Complex analysis (several complex variables, pluripotential theory, complex dynamics, invariant metrics, holomorphic currents, Kähler geometry, rigidity problems), geometric analysis (PDE on manifolds, geometric flows), harmonic analysis, partial differential equations (linear and nonlinear elliptic PDE, boundary value problems on nonsmooth domains), geometric function theory (quasiconformal mappings, analysis on metric spaces). Faculty: Coman, Iwaniec, Kovalev, Lanzani, Onninen, Poletsky, Verchota, Vogel, Wylie, Yuan.
Numerical analysis (approximate solutions of elliptic PDE, generalized finite element methods and meshless methods), nonlinear variational problems (microstructure in nonlinear elasticity), applied and computational harmonic analysis (wavelets, digital image processing), numerical linear algebra, computational fluid dynamics. Faculty: Banerjee, Lutoborski, Rostami, Shen.
Combinatorics, graph theory, rigidity theory, symmetries of planar graphs, automorphism groups of graphs. Faculty: Graver.
Low-dimensional topology and knot theory (knot concordance, Heegaard Floer homology, homology theories for knots and links), K-theory (topological K-theory of Eilenberg-Mac Lane spaces, equivariant homotopy theory), Riemannian/Kähler geometry (Ricci curvature and topology, special metrics, geometric flows, rigidity problems). Faculty: Kennard, Ucci, Wehrli, Wylie, Yuan.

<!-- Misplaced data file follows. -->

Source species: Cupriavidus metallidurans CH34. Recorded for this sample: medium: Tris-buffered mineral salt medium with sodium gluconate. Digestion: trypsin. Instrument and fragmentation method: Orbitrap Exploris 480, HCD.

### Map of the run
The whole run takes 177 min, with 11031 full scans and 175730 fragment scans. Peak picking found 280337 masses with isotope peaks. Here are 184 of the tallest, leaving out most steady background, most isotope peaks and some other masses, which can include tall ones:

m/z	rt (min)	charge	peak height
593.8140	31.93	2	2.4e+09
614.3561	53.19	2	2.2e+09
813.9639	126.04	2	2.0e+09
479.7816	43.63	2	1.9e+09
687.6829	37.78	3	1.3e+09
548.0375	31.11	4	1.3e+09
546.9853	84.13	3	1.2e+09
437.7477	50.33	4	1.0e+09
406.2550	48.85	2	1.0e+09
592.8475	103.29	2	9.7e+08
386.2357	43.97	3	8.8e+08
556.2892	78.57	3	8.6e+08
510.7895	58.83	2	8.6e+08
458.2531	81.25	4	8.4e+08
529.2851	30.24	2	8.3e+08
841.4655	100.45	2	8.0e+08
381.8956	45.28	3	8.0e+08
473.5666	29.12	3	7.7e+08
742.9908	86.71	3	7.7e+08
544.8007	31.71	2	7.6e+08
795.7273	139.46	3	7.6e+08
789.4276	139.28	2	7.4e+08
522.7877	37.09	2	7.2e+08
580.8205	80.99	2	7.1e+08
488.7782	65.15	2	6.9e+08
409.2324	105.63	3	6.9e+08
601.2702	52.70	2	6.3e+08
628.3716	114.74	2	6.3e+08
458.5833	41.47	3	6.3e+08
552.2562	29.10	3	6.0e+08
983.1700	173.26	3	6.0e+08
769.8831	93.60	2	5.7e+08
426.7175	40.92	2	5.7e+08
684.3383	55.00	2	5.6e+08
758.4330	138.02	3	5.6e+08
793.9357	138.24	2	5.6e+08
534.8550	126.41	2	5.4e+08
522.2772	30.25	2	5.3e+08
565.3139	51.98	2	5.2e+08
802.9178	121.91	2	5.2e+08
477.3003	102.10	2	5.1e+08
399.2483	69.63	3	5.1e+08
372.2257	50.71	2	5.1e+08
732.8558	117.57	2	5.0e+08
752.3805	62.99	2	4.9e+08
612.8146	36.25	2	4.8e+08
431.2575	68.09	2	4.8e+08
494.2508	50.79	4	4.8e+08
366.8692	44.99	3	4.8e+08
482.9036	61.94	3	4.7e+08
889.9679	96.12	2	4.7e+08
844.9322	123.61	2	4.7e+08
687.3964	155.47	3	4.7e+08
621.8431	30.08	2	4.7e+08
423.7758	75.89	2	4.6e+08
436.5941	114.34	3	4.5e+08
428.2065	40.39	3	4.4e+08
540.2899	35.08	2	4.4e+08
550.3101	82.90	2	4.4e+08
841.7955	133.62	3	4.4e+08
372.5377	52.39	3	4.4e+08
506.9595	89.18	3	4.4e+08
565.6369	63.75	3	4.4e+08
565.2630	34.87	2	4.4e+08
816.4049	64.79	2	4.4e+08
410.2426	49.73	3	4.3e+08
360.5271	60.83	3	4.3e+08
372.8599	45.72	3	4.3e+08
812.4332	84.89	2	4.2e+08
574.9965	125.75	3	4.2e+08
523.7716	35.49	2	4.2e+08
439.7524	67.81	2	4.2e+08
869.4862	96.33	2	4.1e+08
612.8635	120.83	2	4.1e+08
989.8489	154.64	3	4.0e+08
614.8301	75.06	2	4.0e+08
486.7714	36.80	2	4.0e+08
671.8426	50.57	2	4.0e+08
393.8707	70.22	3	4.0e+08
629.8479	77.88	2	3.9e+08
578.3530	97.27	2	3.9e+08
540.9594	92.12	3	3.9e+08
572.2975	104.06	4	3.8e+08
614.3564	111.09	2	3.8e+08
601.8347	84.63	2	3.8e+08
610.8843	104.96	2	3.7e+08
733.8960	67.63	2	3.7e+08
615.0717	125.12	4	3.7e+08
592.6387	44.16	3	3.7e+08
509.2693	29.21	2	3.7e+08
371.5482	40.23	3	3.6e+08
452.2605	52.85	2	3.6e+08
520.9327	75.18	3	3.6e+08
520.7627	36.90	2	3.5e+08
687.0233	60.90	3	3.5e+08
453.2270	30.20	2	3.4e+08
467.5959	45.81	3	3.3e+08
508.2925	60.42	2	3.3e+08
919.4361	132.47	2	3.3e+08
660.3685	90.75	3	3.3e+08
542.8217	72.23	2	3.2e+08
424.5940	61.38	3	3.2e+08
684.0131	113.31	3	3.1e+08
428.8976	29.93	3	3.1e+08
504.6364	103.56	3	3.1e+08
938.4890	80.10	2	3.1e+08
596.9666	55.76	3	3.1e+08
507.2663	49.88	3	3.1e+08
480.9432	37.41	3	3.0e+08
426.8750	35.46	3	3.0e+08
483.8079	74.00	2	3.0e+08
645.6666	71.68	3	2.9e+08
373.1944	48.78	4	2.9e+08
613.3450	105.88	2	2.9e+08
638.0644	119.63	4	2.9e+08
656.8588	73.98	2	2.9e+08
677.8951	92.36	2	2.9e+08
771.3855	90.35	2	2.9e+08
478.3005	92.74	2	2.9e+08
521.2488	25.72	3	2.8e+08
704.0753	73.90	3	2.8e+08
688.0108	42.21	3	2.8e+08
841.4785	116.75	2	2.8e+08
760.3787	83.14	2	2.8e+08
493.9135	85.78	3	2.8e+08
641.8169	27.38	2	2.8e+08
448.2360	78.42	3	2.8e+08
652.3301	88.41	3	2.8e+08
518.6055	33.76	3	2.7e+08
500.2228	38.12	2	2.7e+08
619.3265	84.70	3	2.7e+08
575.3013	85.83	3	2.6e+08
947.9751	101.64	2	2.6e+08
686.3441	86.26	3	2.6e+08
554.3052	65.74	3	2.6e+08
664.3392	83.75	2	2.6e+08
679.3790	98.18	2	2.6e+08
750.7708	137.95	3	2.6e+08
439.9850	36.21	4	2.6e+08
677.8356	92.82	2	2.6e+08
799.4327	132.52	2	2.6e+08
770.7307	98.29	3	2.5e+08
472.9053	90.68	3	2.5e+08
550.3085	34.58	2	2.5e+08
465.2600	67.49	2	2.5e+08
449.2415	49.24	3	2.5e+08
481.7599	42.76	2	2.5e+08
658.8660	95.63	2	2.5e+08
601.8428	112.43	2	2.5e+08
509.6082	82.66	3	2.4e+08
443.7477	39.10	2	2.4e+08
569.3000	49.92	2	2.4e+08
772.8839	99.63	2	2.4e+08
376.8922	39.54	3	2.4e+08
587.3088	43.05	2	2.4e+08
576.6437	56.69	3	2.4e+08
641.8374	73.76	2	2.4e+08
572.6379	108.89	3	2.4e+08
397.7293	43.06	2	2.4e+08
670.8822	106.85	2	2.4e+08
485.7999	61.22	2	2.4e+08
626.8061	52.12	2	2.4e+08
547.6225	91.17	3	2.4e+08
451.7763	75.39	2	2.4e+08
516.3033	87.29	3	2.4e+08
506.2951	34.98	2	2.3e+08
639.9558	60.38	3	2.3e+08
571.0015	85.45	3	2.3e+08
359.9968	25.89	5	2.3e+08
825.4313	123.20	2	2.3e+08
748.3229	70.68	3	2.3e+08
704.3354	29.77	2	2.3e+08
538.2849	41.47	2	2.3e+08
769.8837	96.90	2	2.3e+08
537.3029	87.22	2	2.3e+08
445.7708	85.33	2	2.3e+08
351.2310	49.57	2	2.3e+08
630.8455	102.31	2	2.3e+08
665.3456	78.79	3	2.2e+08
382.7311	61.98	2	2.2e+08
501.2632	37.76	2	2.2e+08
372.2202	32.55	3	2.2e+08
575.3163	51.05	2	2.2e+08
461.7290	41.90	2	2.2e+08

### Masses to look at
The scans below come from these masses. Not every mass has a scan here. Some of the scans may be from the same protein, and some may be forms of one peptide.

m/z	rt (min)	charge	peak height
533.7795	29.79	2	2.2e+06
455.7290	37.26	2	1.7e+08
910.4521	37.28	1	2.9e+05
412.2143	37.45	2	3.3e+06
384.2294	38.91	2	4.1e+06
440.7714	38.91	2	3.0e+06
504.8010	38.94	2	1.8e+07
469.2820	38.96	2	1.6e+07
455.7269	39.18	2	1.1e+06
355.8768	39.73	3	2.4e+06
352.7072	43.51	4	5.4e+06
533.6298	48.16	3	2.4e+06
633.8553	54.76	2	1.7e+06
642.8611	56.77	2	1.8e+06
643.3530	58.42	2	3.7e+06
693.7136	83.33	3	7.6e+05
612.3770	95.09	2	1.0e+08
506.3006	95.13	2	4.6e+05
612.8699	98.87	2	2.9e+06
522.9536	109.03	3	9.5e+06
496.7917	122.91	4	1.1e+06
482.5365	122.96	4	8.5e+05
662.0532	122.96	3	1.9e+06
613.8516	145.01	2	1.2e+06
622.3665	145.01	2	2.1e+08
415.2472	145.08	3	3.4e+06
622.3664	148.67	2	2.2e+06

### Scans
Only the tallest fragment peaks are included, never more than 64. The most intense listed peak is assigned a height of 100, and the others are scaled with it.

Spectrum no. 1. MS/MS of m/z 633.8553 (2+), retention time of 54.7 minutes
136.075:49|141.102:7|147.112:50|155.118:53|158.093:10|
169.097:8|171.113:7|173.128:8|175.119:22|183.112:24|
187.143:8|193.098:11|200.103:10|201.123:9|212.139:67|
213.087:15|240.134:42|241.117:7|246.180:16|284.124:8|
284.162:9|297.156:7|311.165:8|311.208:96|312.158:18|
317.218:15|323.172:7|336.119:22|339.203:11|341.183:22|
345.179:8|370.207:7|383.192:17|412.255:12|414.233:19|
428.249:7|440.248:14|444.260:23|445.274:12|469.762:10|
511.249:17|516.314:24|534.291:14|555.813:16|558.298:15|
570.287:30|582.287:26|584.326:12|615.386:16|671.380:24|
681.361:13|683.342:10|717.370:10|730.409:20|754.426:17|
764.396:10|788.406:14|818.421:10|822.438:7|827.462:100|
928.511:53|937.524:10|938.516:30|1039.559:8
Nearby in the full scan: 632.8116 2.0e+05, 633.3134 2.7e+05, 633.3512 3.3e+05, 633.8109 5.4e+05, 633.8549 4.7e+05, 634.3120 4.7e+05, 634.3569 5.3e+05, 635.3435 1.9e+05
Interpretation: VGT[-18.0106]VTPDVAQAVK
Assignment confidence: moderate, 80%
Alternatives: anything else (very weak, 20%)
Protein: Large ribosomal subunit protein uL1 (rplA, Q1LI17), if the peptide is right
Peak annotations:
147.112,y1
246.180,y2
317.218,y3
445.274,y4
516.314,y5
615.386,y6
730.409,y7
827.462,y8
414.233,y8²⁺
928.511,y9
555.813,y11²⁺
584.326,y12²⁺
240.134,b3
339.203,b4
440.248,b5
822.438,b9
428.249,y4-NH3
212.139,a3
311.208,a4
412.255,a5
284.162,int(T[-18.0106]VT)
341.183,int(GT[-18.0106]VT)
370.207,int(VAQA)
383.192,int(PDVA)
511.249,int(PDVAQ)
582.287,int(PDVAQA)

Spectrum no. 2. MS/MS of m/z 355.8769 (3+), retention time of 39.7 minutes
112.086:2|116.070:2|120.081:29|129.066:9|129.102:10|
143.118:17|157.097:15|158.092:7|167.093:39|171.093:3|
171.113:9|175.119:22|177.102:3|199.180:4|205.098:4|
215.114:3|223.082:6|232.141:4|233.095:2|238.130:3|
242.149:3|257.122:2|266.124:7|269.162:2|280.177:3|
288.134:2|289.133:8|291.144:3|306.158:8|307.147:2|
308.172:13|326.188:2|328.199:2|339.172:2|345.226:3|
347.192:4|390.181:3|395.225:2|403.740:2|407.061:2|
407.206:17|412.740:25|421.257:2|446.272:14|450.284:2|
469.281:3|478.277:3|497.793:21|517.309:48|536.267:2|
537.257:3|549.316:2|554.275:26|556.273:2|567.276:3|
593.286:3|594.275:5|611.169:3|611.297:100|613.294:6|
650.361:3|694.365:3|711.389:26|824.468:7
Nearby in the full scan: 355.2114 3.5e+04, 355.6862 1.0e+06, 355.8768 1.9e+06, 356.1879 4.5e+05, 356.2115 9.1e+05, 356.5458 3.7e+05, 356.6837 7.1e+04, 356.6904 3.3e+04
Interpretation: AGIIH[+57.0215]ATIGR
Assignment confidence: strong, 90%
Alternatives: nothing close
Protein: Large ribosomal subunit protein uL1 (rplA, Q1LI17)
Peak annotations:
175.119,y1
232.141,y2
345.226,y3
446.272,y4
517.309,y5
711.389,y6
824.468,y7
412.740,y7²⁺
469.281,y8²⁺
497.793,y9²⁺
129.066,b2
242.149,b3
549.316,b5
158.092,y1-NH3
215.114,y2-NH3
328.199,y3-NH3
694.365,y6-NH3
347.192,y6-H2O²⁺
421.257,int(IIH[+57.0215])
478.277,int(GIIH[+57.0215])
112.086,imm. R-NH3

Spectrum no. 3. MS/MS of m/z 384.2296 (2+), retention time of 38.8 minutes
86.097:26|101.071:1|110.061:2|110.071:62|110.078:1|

Secondary mathematics education, teacher learning, mathematical representations, out-of-school mathematics practice, teacher development. Faculty: Fonger, Graysay, Masingila.
Interacting particle systems, Brownian motion, random walks, probabilistic methods in mathematical finance, martingales. Faculty: Cox, Griffin, McConnell.
Ranking and selection theory (applications in radar signal processing and two-stage procedures for multinomial problems), change-point problems, sequential analysis, longitudinal analysis, neural networks. Faculty: Chen, Kim, Li, Lui, Volterman.
Figures for graduate appointments represent 2018-2019 stipends.
Support graduate study for students with superior qualifications; provide, in most cases, full tuition for the academic year.
Offered to most Graduate Scholarship recipients; no more than an average of 15 hours of work per week; nine months; stipend ranging from $18,500 to $21,500 in addition to tuition scholarship for 24 credits per year. Additional summer support is generally available.
Syracuse University Graduate Fellowships:
Tax-free stipends are $25,290 for nine months of full-time study; tuition scholarship for 15 credits per semester for a total of 30 credits during the academic year.
The mathematics collection is held within the Carnegie Library and supports mathematical research over a broad range of pure and applied mathematics, as well as mathematics education, mathematical statistics, and interdisciplinary areas. Most of the non-book resources are online and includes an extensive collection of databases and journals supporting the mathematical sciences. In addition, the library provides a growing collection of ebooks.
Students may borrow course reserved textbooks, laptops, TI graphing calculators, and geometry kits from the Carnegie Library service desk. Students may also reserve one of three group study rooms located on the first floor of the library. A computer lab in the library provides software for programming, statistical and data analysis, video and multimedia, and access to printers.
Carnegie Library is home to collections in the sciences, including engineering and computer science, the life sciences, and the physical sciences and hosts a strong collection of databases, journals, and ebooks supporting all disciplines. The historic Reading Room gives the library a distinctive ambience and provides a quiet place for students to study.